RaveThe New RepublicWeisberg’s subjects are columnists, self-help magnates, life coaches, and kind retirees with an internet connection, from Benjamin Franklin to Ann Landers to a prolific Quora contributor named Michael King. They represent a range of attitudes and approaches, and an eclectic, though limited range of experiences ... their work, Weisberg argues, offers a uniquely direct window onto American emotional needs throughout the country’s history ... Weisberg is generous with her subjects, and her scope is wide-reaching: She tackles sixteen profiles with surprising coherence. Each chapter has the clarity and clip of a well-produced podcast episode...and she has an instinct for details that sit memorably askance from the narrative and catalyze interest.
PanThe New RepublicTo make good art from bad things requires, at a minimum, some kind of self-examination, which Gay Talese’s new book, The Voyeur’s Motel does very rarely ... Talese comes from an era in which a limited number of people were allowed to control anyone else’s narrative. The Voyeur’s Motel is, among other things, the product of such entitlement, and it is vile.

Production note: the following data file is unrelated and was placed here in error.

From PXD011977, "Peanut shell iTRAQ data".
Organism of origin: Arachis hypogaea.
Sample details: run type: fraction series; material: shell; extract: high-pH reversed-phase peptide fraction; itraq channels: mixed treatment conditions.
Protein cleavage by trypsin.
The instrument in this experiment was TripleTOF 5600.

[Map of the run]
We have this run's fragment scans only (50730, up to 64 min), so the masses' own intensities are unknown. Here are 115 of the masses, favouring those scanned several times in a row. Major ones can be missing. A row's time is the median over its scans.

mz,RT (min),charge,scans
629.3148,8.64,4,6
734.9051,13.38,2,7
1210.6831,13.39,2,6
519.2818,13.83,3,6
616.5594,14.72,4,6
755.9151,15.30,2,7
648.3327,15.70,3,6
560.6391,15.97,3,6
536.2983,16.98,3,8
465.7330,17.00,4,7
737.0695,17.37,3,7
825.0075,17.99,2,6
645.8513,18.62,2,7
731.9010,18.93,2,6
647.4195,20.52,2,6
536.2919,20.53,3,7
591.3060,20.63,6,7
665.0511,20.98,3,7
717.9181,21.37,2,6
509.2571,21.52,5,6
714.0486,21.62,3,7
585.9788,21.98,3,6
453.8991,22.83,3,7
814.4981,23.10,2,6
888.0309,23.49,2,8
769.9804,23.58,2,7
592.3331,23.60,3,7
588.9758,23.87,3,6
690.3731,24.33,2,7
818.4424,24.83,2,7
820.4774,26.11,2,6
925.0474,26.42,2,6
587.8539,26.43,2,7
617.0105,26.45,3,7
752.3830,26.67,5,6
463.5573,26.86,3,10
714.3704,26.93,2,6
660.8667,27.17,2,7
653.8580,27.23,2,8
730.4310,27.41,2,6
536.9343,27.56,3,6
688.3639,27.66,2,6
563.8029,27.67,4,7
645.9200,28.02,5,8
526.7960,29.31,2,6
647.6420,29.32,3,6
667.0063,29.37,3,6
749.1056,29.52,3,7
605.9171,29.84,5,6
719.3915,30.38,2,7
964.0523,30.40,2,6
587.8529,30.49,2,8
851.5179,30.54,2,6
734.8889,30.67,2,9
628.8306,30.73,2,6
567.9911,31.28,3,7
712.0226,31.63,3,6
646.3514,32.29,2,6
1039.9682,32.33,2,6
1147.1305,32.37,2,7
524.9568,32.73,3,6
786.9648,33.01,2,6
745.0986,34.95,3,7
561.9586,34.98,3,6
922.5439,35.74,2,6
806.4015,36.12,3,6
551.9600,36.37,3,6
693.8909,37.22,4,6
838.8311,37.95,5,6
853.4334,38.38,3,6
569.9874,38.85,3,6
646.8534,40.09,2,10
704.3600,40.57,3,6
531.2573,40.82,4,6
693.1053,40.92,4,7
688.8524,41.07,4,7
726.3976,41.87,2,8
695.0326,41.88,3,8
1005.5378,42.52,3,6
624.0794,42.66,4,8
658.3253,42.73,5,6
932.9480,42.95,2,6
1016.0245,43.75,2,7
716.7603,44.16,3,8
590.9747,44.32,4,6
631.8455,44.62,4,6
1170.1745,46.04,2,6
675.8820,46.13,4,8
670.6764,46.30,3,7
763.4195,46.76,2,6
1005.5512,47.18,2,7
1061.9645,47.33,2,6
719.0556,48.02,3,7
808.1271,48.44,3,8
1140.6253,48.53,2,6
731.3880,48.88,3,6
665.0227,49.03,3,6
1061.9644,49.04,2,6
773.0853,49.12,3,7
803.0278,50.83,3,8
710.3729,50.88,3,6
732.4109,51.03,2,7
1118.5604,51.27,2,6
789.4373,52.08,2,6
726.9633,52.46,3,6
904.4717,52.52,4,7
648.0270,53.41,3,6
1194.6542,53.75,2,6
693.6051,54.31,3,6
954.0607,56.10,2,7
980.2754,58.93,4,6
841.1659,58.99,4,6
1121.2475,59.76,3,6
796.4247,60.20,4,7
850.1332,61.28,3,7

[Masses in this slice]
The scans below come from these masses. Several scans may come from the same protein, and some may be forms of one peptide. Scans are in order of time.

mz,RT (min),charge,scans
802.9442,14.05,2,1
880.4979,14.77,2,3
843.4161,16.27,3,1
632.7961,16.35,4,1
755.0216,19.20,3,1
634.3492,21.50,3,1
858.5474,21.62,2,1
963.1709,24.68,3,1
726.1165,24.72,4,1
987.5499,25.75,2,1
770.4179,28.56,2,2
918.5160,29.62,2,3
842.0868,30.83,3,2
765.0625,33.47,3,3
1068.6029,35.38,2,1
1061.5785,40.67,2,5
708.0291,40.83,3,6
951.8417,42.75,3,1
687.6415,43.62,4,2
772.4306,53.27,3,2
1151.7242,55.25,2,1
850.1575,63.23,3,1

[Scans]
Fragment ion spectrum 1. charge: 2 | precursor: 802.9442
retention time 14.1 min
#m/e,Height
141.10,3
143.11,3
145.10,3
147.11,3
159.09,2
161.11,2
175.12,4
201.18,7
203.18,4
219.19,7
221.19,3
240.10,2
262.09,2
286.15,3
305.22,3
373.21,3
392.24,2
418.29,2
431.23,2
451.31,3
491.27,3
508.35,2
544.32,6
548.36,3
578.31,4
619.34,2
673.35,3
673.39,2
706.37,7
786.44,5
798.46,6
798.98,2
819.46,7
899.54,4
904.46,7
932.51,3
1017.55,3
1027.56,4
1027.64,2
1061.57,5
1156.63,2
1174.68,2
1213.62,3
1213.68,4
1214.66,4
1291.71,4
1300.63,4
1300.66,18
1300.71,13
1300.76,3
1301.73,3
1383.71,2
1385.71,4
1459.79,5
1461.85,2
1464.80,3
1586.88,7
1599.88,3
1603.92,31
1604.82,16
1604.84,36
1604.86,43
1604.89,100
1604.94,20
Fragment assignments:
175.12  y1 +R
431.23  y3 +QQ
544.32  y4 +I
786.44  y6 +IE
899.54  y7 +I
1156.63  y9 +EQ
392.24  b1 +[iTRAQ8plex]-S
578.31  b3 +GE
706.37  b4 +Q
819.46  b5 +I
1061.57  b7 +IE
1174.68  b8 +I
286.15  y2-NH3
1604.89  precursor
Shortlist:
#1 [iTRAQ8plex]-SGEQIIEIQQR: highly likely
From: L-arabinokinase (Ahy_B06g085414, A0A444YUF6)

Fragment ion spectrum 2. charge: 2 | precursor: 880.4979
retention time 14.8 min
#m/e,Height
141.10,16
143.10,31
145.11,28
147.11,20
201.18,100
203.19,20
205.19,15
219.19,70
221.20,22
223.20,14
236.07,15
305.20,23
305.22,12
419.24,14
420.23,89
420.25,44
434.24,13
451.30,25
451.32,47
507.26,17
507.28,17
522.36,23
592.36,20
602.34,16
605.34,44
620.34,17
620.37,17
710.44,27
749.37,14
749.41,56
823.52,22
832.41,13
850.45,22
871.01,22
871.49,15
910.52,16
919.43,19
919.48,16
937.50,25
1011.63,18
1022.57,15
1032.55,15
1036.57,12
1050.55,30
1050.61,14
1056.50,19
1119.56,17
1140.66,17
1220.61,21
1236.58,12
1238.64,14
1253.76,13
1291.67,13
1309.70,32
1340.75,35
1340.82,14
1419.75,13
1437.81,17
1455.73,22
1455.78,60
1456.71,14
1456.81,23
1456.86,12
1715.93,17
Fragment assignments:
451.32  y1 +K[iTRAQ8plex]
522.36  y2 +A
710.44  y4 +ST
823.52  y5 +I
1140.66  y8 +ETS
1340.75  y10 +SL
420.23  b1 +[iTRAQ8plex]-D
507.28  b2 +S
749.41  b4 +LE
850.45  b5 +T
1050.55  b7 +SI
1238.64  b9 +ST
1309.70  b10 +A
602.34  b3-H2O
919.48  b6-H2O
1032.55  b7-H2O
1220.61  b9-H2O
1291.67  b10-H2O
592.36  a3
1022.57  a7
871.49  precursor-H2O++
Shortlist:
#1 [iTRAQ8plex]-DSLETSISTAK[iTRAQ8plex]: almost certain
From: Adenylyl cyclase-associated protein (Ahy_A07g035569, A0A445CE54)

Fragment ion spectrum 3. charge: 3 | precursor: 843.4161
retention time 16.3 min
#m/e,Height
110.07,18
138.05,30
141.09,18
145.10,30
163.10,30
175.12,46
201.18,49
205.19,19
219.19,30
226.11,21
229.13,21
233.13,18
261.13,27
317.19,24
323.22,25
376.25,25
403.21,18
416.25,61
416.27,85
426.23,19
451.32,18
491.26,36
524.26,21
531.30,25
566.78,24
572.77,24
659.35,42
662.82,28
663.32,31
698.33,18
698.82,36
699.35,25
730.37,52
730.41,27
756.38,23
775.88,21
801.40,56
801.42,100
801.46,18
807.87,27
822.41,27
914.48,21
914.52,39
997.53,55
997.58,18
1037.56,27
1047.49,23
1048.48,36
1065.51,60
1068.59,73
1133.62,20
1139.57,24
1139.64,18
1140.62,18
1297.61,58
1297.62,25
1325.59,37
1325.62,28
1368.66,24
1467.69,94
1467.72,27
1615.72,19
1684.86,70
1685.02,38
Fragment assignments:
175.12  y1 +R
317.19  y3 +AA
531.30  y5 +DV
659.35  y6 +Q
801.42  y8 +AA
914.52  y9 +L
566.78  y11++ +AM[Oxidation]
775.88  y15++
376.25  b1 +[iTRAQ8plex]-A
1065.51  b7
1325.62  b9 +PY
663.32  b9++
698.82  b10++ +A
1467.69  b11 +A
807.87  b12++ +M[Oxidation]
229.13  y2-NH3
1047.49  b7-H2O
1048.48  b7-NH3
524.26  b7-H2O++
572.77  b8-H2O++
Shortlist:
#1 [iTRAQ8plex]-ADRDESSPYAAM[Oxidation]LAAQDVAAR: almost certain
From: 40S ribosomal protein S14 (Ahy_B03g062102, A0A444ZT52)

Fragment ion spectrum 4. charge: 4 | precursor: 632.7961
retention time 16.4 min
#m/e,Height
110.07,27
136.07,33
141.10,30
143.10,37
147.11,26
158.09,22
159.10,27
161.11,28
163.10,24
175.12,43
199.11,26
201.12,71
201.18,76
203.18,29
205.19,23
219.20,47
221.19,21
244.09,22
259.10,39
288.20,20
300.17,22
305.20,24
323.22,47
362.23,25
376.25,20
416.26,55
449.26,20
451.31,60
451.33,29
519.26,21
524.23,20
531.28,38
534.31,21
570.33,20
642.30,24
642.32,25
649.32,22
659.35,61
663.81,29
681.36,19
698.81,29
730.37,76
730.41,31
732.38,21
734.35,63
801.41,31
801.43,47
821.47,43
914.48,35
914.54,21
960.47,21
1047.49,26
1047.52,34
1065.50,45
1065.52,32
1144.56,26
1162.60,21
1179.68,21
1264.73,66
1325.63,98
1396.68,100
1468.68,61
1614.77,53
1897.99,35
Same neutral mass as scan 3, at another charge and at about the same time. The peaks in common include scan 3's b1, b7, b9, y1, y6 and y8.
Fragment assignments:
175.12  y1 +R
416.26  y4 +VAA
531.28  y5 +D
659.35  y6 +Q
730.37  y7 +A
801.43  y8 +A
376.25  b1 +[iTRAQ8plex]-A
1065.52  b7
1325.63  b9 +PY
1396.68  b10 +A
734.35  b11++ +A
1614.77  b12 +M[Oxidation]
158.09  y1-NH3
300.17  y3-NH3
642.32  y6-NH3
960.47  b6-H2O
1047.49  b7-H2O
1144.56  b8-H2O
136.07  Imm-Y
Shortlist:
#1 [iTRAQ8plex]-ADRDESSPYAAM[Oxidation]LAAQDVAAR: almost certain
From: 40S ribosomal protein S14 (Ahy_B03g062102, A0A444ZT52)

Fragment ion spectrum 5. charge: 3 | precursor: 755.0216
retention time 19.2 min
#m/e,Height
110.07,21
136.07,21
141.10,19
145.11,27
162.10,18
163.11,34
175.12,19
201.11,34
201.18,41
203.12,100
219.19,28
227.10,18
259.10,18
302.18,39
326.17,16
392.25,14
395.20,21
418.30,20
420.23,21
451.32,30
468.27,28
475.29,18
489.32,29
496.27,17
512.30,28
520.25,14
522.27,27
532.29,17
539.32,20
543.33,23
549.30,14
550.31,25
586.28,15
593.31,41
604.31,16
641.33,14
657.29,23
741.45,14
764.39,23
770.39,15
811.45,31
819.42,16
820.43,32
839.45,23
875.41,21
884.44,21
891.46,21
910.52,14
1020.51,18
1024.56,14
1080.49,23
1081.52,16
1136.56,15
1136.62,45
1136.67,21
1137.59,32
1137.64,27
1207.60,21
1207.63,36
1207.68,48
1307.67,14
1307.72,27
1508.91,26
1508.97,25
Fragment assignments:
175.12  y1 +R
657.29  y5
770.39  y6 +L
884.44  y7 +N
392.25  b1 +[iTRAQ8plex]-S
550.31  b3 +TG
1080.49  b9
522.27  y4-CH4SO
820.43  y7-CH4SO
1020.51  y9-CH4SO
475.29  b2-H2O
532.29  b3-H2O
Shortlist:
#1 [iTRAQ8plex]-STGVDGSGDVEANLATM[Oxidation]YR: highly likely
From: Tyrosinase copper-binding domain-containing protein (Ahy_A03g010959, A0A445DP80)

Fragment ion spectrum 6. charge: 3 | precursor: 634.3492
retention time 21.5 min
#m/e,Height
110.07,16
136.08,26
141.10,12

PositiveThe New RepublicI’ve read and reread Labor of Love, admiring Weigel’s organization and readability: She has managed to write a substantial book about dating for a popular audience, in the hope that, by understanding historical patterns, we’ll better understand our own tendencies. The lesson is smooth, but the effect is alienating...My reservations about the book had less to do with the book’s argument than the fact that I fail to connect with Weigel’s sensibility. And because these universals—of love and fulfillment—are so personal, it felt jarring to be caught in her logic...It’s not her, it’s me, in other words. But my reaction speaks to the paradoxical nature of a 'dating culture' that applies the most normative ideals to the most personal objectives.
MixedThe New RepublicSanders wrote Sharon Tate 'mainly because of the mystery that still surrounds the close of her life,' but it raises more questions than it answers ... Sharon Tate: A Life is a decent project, dutiful and worthy of acknowledgment; as a read, it has moments, just not coherence. It also seems to predict its own failure, which is ethical, in a way, and honest—the only true outcome of a resurrection attempt.